ITHACA, N.Y. — After a few revisions based on community input, Cornell’s Maplewood Park re-development is ready to take the next step in the site plan review process.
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The approximately 500-unit, 925-bed project is going up in front of the Ithaca town planning board tonight for multiple decisions. The town of Ithaca planning board is expected to declare itself Lead Agency at its meeting this week, meaning it will be in charge of the review process. The board is also expected to issue a positive declaration of environmental significance, and discuss what’s called a draft scoping document for the Environmental Impact Statement (EIS).
In non-legal jargon, a positive declaration it means that the project has the potential to create at least one major negative impact that will need to be effectively addressed and mitigated before approval can be given. The EIS is being written to address all environmental and community impacts (examples include water, traffic, zoning and soils), and the draft scoping document is just an outline of what will be written about where.
EIS documents tend to be large, highly detailed, and reserved for very large projects – the Chain Works District planned for South Hill is also undergoing the same process, albeit much more complicated. As the EIS is planned out and written, it will give a much finer scale of the details of Cornell’s new student housing plan.
The gist of the plan has not changed – townhouses, 2-3 story stacked flats (one unit at ground level, one above) and 3-4 story apartment buildings with unit sizes ranging from studios to 4 bedrooms. The apartments make up about 75% of the project, and the townhouses and stacked flats 25%. For the record, the drawings embedded in this article are more conceptual designs rather than anything concrete.
In response to concerns raised at community meetings, the smaller buildings have been pushed closer to the western side of the side to provide a buffer between the larger buildings, and existing housing in the Belle Sherman neighborhood. An apartment building previously planned within the city of Ithaca’s jurisdiction (the northwest corner of the property) will now be green space, with the apartments relocated into the town’s confines.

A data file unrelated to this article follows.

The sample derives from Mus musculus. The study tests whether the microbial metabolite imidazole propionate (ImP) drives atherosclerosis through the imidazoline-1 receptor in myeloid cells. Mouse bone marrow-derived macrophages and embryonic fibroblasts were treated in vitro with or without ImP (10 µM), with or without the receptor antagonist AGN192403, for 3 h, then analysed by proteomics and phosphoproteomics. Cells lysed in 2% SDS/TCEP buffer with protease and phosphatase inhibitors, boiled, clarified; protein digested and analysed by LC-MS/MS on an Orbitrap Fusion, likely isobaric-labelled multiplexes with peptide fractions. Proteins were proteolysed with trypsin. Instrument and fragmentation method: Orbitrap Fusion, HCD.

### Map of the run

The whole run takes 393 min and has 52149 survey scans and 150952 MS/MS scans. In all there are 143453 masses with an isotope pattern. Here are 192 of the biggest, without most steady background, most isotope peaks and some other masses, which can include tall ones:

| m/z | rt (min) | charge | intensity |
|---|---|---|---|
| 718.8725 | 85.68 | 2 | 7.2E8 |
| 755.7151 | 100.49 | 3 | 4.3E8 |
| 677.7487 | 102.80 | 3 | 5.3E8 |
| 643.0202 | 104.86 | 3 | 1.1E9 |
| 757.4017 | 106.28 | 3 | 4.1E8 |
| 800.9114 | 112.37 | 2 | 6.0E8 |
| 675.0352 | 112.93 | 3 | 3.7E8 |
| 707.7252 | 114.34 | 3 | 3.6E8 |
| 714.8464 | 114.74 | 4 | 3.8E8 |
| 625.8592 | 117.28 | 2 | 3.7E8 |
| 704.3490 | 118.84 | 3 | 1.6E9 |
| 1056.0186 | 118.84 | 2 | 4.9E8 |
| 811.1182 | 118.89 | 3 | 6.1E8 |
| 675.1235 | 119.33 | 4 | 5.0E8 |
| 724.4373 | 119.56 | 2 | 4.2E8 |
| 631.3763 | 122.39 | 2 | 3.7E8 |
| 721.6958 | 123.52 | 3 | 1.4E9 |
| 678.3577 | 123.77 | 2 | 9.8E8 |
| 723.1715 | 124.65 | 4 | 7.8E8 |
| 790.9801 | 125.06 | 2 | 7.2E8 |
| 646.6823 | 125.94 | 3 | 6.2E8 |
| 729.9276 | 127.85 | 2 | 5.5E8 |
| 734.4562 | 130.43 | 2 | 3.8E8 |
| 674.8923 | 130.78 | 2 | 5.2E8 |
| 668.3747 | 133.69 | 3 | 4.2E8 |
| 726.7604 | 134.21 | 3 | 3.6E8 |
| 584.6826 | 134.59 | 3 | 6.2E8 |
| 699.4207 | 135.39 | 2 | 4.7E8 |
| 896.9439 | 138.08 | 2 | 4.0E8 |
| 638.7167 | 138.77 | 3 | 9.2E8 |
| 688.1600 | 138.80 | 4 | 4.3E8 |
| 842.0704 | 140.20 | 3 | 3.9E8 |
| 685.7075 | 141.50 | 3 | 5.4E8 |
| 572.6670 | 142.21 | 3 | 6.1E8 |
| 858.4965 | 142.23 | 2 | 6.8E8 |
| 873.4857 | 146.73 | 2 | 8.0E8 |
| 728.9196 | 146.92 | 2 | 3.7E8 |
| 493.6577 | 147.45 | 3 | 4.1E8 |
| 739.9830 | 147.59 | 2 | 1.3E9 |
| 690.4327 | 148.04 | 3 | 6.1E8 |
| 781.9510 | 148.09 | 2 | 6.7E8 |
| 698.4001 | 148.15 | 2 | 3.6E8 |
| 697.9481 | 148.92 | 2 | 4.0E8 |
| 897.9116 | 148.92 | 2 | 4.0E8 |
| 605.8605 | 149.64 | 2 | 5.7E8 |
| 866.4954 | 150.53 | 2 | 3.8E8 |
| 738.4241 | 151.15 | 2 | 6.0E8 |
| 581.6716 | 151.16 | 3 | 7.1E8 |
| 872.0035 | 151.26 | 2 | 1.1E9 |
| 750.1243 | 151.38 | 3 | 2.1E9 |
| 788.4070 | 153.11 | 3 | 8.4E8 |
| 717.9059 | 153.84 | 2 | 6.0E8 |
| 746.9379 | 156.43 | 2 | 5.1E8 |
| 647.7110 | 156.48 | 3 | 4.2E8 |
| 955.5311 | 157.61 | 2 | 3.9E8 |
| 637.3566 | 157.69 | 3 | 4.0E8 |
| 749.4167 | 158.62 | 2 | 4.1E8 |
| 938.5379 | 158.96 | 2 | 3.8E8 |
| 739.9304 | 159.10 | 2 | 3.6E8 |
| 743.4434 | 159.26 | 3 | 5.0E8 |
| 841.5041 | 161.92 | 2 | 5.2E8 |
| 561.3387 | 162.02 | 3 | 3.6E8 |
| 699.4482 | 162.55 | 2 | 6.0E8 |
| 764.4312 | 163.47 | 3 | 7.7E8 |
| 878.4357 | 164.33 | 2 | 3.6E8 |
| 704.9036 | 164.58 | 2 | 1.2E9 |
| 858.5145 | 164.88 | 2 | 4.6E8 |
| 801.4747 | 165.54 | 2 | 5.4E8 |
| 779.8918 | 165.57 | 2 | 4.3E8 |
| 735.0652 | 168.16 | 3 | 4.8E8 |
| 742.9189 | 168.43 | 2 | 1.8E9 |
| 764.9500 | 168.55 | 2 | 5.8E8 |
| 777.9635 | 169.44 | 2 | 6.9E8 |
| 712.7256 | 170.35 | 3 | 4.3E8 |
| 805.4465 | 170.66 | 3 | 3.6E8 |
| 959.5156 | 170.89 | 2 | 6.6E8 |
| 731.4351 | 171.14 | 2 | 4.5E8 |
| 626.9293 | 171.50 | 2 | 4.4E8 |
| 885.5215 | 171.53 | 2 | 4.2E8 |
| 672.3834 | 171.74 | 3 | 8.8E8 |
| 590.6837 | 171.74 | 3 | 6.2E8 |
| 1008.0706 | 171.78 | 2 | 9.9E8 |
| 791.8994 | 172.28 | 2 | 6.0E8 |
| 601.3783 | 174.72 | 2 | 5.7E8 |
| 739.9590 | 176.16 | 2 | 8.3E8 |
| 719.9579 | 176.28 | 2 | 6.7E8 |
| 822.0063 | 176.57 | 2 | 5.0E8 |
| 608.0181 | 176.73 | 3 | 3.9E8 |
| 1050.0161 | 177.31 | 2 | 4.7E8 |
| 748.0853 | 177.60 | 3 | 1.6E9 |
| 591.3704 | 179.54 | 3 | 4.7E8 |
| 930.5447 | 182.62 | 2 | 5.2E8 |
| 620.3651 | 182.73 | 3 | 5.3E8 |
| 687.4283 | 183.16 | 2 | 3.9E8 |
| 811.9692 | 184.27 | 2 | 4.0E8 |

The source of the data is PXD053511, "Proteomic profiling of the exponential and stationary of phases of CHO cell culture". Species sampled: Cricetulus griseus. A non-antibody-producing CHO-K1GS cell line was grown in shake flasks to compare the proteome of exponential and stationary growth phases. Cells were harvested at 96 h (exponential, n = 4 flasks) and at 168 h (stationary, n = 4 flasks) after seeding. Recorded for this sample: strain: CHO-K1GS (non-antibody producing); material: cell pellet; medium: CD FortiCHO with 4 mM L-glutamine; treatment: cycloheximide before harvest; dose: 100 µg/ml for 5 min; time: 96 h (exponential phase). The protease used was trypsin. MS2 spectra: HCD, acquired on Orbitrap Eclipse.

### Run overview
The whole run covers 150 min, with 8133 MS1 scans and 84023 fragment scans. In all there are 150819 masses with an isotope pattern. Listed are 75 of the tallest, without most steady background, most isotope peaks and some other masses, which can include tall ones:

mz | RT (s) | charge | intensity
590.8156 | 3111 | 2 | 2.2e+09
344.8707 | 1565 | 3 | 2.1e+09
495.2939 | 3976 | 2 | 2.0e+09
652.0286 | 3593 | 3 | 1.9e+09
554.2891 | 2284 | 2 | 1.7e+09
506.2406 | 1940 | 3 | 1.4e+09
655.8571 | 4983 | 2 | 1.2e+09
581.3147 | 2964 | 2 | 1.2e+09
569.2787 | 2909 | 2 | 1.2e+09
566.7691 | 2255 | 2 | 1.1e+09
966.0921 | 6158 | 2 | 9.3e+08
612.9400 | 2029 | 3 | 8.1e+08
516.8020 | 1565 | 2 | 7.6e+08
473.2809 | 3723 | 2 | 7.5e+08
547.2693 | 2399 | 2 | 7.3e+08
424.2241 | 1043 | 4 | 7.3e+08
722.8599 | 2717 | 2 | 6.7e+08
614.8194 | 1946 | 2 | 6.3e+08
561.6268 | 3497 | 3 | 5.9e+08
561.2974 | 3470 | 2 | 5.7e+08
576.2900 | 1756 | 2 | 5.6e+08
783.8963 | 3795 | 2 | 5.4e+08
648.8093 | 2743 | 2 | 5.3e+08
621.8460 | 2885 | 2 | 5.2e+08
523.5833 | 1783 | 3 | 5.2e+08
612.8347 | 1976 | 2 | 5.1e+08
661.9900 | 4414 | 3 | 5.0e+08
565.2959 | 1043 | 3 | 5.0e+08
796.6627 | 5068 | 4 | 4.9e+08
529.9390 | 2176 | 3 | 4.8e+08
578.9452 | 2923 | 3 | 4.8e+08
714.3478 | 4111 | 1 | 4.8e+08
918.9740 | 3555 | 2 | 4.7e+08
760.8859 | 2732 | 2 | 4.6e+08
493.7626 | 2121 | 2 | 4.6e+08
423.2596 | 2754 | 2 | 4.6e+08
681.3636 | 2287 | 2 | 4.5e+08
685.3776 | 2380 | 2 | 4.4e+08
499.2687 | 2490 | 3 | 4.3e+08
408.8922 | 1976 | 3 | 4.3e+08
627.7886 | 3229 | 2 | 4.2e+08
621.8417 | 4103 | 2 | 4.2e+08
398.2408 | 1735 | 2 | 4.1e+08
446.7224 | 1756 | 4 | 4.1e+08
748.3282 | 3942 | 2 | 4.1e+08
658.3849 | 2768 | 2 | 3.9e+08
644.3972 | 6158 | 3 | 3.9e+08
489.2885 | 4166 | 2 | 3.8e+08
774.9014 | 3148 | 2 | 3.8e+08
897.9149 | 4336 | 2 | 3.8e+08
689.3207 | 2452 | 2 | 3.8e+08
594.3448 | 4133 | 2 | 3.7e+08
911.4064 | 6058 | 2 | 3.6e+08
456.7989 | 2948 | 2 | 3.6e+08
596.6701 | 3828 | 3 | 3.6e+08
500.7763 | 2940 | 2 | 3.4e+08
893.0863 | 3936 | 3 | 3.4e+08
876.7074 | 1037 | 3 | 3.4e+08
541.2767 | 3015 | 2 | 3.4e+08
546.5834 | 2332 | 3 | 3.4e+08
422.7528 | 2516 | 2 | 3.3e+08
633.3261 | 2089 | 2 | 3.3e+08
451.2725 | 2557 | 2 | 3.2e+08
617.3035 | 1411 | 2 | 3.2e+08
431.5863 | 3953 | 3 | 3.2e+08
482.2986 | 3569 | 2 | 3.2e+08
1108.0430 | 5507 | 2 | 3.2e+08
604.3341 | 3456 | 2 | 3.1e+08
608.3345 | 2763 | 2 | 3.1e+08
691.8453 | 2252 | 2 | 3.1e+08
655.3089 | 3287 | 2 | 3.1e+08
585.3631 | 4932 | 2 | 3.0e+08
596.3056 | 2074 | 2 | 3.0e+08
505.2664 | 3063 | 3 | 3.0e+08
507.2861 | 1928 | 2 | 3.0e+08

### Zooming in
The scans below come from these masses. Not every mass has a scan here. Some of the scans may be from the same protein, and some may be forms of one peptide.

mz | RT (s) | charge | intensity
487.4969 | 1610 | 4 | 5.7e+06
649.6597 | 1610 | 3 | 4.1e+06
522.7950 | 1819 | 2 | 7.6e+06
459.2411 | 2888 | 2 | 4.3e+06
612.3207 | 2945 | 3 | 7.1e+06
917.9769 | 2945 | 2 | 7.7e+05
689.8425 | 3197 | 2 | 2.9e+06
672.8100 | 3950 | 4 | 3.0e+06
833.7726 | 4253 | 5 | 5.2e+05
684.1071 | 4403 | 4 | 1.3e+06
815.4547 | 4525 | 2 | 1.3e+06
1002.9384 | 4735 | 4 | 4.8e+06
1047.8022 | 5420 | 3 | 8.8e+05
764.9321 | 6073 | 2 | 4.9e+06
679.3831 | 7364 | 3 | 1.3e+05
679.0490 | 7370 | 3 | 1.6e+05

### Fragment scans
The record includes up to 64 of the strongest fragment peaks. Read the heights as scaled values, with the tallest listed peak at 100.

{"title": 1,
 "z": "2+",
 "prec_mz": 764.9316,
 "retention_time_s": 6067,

The project includes a 9,500 square-foot (SF) community center, and a 5,000 SF “neighborhood retail” space. 463 parking spaces are also included, almost one per unit, or about 1 for every two bedrooms.
According to notes from the April 25th community meeting, rents are expected to be about 30% less than the Collegetown Terrace project on East State Street. A quick check shows studio units start around $1,059/month at the Terrace, and two-bedrooms are listed at $2,225/month. 30 percent less would result in rough rental prices of $741/month for a studio and $1,558/month for a two-bedroom, which if using the 30% monthly income rule of affordability, comes out to about $30,000/year. 9-month Cornell graduate student stipends range from $25,152-$28,998, with another $5,300-$8,384 possible during the summer.
Some debate has ensued over the legal and tax structure of the Maplewood project. Cornell will own the land and it will be rented only to Cornell graduate and professional students and visiting faculty, but developer EdR will lease the land from Cornell for 50 years, and EdR will finance, construct and manage the buildings. In other words, the land is owned by a tax-exempt entity, but leased out to a private company. The official comment on whether or not the project will pay taxes, a PILOT, or be fully exempt is “that determination will be made by the taxing authorities.”
A website for the Maplewood redevelopment has been launched (link here), with copies of previous meeting presentations and notes. A meeting about the plan has been scheduled at Cornell’s Big Red Barn for 5:30 PM on Tuesday May 10th. Cornell and EdR’s goal is to have approvals in hand for an October construction start and summer 2018 opening.
Edit: The meeting at the Big Red Barn “is aimed at grad and professional students at Cornell, who will be the future residents, not the general community,” according to an email from the project team.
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